276

How can I decode the payload of JWT using JavaScript? Without a library. So the token just returns a payload object that can consumed by my front-end app.

Example token: xxxxxxxxx.XXXXXXXX.xxxxxxxx

And the result is the payload:

{exp: 10012016 name: john doe, scope:['admin']}
6
  • 1
    How was it encoded? Just do the reverse. You will need the shared secret. – Lucky Soni Jul 24 '16 at 12:35
  • It was encoded by backend api that used php library. In here i need is the payload that encoded using base64 i guess... – Chrisk8er Jul 24 '16 at 12:44
  • 1
    You could try going to the jwt.io website and getting the JavaScript library it provides. – Quentin Jul 24 '16 at 12:59
  • 19
    Since this question has some traffic, I want to add a disclaimer: If you blindly decode the payload of the token, without validating the signature, you may (or may not) run into security issues! Make sure you understand your security architecture, before blindly using any code provided in this stackoverflow question. – Carsten Hoffmann Jan 22 '18 at 16:55
  • 6
    @CarstenHoffmann And how exactly do I validate the signature ?? – Saurabh Tiwari Sep 28 '18 at 9:25

17 Answers 17

609

Working unicode text JWT parser function:

function parseJwt (token) {
    var base64Url = token.split('.')[1];
    var base64 = base64Url.replace(/-/g, '+').replace(/_/g, '/');
    var jsonPayload = decodeURIComponent(atob(base64).split('').map(function(c) {
        return '%' + ('00' + c.charCodeAt(0).toString(16)).slice(-2);
    }).join(''));

    return JSON.parse(jsonPayload);
};
11
  • 2
    Unfortunately this doesn't seem to work with unicode text. – Paul McMahon Aug 19 '16 at 8:51
  • 3
    This solution can even be used in Postman (tests tap) cause it does not require any addition library installation. I used it to extract userid from the auth-token. – Wlad Oct 5 '17 at 21:32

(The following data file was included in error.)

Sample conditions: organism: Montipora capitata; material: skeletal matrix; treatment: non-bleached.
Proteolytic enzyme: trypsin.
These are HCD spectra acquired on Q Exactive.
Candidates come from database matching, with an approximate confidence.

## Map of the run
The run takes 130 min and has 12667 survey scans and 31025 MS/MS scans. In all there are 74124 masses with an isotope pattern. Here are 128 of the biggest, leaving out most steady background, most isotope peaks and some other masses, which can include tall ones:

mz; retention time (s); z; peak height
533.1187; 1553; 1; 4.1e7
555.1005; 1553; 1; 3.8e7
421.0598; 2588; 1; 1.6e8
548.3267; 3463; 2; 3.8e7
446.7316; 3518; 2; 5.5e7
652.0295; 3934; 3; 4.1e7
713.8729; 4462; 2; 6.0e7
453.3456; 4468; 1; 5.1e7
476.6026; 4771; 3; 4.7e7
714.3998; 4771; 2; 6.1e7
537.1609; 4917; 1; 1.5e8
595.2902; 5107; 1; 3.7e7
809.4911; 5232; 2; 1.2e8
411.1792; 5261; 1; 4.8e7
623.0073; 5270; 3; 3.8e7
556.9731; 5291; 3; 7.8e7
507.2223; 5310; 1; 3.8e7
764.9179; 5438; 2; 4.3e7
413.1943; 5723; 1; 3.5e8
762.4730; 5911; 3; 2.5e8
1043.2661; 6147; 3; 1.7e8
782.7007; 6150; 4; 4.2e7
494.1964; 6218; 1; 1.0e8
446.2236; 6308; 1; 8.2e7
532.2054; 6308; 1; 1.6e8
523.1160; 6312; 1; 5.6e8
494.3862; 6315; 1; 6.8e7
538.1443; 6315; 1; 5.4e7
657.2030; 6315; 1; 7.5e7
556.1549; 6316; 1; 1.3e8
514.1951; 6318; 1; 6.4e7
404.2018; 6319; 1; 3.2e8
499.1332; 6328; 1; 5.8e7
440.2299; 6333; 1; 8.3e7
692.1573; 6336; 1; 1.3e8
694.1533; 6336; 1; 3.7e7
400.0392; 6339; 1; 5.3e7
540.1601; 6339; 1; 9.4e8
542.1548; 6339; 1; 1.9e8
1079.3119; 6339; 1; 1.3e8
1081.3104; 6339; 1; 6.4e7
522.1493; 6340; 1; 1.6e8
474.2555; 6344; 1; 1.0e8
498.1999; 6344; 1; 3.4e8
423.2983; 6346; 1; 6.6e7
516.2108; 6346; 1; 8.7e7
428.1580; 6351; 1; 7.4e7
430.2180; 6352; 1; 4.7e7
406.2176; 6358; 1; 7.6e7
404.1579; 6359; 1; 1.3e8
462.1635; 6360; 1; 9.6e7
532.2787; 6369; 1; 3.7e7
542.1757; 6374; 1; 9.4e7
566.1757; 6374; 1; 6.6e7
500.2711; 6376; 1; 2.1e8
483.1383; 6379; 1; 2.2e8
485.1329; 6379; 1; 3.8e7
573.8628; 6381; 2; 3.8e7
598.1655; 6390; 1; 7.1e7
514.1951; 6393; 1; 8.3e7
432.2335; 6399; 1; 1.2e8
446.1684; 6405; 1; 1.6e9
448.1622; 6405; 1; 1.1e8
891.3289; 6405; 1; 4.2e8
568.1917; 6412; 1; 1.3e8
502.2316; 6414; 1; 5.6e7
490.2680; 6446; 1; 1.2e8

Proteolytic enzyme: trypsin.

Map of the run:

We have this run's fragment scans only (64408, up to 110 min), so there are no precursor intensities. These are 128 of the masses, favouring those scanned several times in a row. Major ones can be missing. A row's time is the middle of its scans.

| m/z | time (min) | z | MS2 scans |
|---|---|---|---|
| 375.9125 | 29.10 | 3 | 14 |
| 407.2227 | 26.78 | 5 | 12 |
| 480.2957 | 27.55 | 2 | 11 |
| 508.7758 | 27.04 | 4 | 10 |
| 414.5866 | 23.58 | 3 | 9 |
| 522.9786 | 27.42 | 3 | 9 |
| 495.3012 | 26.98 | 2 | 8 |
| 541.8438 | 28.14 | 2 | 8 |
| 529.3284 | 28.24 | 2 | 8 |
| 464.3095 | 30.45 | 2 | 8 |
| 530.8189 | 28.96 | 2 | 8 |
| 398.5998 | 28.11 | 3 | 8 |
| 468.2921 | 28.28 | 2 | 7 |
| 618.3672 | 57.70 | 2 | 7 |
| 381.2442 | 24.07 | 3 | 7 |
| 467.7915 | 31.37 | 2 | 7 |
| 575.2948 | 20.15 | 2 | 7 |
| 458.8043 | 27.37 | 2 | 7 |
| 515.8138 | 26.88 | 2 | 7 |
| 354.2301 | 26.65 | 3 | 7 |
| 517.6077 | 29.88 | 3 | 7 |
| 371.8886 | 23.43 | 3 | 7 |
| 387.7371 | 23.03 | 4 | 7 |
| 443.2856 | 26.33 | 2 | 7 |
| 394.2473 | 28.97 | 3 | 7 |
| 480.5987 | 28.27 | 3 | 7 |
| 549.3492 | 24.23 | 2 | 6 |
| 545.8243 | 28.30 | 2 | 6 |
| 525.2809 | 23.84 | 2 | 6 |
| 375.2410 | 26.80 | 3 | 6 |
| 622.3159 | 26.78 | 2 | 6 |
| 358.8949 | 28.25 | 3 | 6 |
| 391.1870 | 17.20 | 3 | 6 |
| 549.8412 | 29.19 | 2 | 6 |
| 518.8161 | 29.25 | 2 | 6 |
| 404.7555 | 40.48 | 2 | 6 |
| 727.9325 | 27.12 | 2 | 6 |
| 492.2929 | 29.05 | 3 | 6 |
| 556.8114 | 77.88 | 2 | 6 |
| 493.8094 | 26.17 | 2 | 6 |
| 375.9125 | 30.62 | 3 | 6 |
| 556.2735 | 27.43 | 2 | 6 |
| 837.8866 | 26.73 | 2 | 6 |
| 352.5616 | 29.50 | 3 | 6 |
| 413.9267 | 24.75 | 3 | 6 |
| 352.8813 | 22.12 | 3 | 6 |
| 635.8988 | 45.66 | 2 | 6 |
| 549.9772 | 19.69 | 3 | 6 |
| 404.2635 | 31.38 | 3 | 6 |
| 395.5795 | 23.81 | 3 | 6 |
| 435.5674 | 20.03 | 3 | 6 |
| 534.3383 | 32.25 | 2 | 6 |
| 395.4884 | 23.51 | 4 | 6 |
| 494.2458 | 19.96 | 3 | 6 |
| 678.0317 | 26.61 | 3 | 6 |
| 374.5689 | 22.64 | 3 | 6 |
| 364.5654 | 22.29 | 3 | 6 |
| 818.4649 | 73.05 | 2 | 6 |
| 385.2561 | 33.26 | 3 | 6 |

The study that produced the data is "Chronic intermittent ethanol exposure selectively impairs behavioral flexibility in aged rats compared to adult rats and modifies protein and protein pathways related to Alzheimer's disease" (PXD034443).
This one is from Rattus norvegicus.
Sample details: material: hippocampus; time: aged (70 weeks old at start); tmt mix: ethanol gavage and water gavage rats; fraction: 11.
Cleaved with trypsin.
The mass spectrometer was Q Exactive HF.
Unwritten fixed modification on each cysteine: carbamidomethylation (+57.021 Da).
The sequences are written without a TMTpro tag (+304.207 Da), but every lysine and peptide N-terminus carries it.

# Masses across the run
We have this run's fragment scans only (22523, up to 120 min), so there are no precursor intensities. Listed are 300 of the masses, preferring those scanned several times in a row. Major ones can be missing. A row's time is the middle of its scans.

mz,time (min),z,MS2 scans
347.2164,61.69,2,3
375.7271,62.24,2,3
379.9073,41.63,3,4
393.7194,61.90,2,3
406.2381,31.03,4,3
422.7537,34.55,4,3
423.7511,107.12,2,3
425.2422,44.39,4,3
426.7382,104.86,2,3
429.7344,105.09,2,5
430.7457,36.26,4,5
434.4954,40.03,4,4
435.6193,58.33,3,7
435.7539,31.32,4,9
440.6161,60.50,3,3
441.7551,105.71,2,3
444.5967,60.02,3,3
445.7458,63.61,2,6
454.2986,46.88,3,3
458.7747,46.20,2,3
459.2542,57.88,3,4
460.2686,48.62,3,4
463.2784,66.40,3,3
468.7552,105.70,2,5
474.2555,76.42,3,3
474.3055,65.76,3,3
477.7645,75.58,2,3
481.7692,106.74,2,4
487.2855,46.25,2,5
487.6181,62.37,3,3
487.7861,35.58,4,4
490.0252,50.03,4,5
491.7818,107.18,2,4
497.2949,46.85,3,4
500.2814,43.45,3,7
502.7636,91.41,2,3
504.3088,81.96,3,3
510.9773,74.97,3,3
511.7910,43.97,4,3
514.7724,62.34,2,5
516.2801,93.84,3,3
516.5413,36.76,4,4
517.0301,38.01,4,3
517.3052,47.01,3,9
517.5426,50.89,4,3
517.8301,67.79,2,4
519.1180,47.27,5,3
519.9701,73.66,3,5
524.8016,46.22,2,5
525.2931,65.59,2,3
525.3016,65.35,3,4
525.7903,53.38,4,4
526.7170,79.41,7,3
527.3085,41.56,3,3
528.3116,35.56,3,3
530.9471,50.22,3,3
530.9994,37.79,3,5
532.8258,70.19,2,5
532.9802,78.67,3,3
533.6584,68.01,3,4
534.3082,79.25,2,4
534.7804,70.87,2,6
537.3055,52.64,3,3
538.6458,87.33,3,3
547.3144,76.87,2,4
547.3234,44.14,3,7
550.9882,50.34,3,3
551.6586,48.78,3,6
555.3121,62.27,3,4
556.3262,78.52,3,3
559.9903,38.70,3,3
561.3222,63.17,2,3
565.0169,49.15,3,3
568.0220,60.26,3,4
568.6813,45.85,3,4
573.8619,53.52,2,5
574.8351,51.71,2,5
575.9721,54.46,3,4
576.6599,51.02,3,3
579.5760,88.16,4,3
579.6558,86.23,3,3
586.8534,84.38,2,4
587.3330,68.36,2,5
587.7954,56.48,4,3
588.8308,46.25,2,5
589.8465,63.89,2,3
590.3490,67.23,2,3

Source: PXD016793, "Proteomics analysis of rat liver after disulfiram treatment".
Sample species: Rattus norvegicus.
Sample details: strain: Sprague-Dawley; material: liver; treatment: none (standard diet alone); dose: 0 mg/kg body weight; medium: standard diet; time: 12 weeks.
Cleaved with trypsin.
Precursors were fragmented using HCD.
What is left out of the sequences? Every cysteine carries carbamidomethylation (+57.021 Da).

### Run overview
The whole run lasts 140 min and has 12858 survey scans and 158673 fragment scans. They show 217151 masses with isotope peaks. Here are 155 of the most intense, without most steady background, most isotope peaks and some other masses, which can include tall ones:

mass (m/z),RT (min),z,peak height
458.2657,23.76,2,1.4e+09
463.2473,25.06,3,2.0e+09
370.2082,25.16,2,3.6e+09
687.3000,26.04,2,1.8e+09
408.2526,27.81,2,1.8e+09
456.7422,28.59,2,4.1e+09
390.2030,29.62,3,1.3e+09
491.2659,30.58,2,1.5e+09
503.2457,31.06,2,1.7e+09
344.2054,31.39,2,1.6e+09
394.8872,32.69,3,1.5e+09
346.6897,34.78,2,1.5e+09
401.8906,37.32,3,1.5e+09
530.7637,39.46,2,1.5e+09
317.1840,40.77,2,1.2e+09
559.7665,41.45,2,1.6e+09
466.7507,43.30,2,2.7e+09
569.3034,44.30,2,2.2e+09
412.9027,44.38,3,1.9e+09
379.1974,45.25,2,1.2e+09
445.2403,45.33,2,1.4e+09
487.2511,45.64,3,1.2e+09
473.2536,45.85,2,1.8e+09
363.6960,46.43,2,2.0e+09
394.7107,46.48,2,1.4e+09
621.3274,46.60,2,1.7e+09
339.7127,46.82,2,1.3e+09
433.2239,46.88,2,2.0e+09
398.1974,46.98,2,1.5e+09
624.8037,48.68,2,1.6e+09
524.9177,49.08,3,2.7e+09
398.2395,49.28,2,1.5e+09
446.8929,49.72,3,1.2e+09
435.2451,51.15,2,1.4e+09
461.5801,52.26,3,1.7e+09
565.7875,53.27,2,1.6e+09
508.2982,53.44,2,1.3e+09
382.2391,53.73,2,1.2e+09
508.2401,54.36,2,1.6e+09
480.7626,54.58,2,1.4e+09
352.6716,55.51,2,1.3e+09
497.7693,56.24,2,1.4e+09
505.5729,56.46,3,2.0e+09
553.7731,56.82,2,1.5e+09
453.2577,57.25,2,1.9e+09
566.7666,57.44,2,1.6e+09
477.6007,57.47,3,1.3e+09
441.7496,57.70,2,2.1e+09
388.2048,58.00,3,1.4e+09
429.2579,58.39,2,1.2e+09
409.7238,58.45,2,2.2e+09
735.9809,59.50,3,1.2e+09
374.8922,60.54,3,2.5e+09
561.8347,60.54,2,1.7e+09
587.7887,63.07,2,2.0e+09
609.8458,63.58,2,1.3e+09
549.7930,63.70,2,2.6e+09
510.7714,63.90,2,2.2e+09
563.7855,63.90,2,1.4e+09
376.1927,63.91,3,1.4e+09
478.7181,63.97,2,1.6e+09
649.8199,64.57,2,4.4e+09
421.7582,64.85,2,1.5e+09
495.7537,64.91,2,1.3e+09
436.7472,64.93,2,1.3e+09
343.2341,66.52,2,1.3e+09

• 2
    NOTE: In Postman I had to remove "window" from JSON.parse(window.atob(base64)) to make it work. Just return JSON.parse(atob(base64)); and then postman.setEnvironmentVariable("userId", parseJwt(jsonData.access_token)); "access_token" is in my case the key of token's value in response (may differ in your case). – Wlad Oct 5 '17 at 21:37
  • 14
    The above solution only replaces the first "-" and "_" in the token (a javascript "feature" that keeps causing me pain). Just replace the third line in the answer with: var base64 = base64Url.replace(/-/g, '+').replace(/_/g, '/'); – Racing Tadpole Jan 10 '18 at 0:13
  • 2
    It's better to use jwt-decode module because it's small but does a bit more better handling. – Rantiev Feb 13 '18 at 11:13
98

Simple function with try - catch

const parseJwt = (token) => {
  try {
    return JSON.parse(atob(token.split('.')[1]));
  } catch (e) {
    return null;
  }
};

Thanks!

5
51

You can use jwt-decode, so then you could write:

import jwt_decode from 'jwt-decode';

var token = 'eyJ0eXAiO.../// jwt token';

var decoded = jwt_decode(token);
console.log(decoded);
/*{exp: 10012016 name: john doe, scope:['admin']}*/
4
  • 113
    "I mean no library." – SherloxTV Apr 24 '17 at 17:31
  • 1
    They're problems with this library. Mainly with firefox in use. The problem that I ran into was that if a token == null resulting from logging out or expiring ; that this just kills the page with an error. – LUser Apr 7 '18 at 14:43
  • 1
    @ApertureSecurity you need to catch this error, but admittedly this is why i don't want to use this library – Luke Robertson Jul 4 '18 at 9:56
  • This does not seems to support GZIP. In fact, I cannot find any JS libraries which support GZIP for the claims. – Andrew T Finnell Dec 14 '18 at 16:18
30

you can use pure javascript atob() function to decode token into a string:

atob(token.split('.')[1]);

or parse directly it into a json object:

JSON.parse(atob(token.split('.')[1]));

read about atob() and btoa() built-in javascript functions Base64 encoding and decoding - Web APIs | MDN.

2
  • 3
    JWT uses base64url (RFC 4648 §5). This answer uses base64. This answer is wrong. – Pang Sep 9 '20 at 0:16
  • @Pang Thanks for this! I didn't realize there was a difference. This just pointed me to a solution for a decoding bug our app was having. – bsberry Dec 7 '20 at 18:44
16
function parseJwt(token) {
  var base64Payload = token.split('.')[1];
  var payload = Buffer.from(base64Payload, 'base64');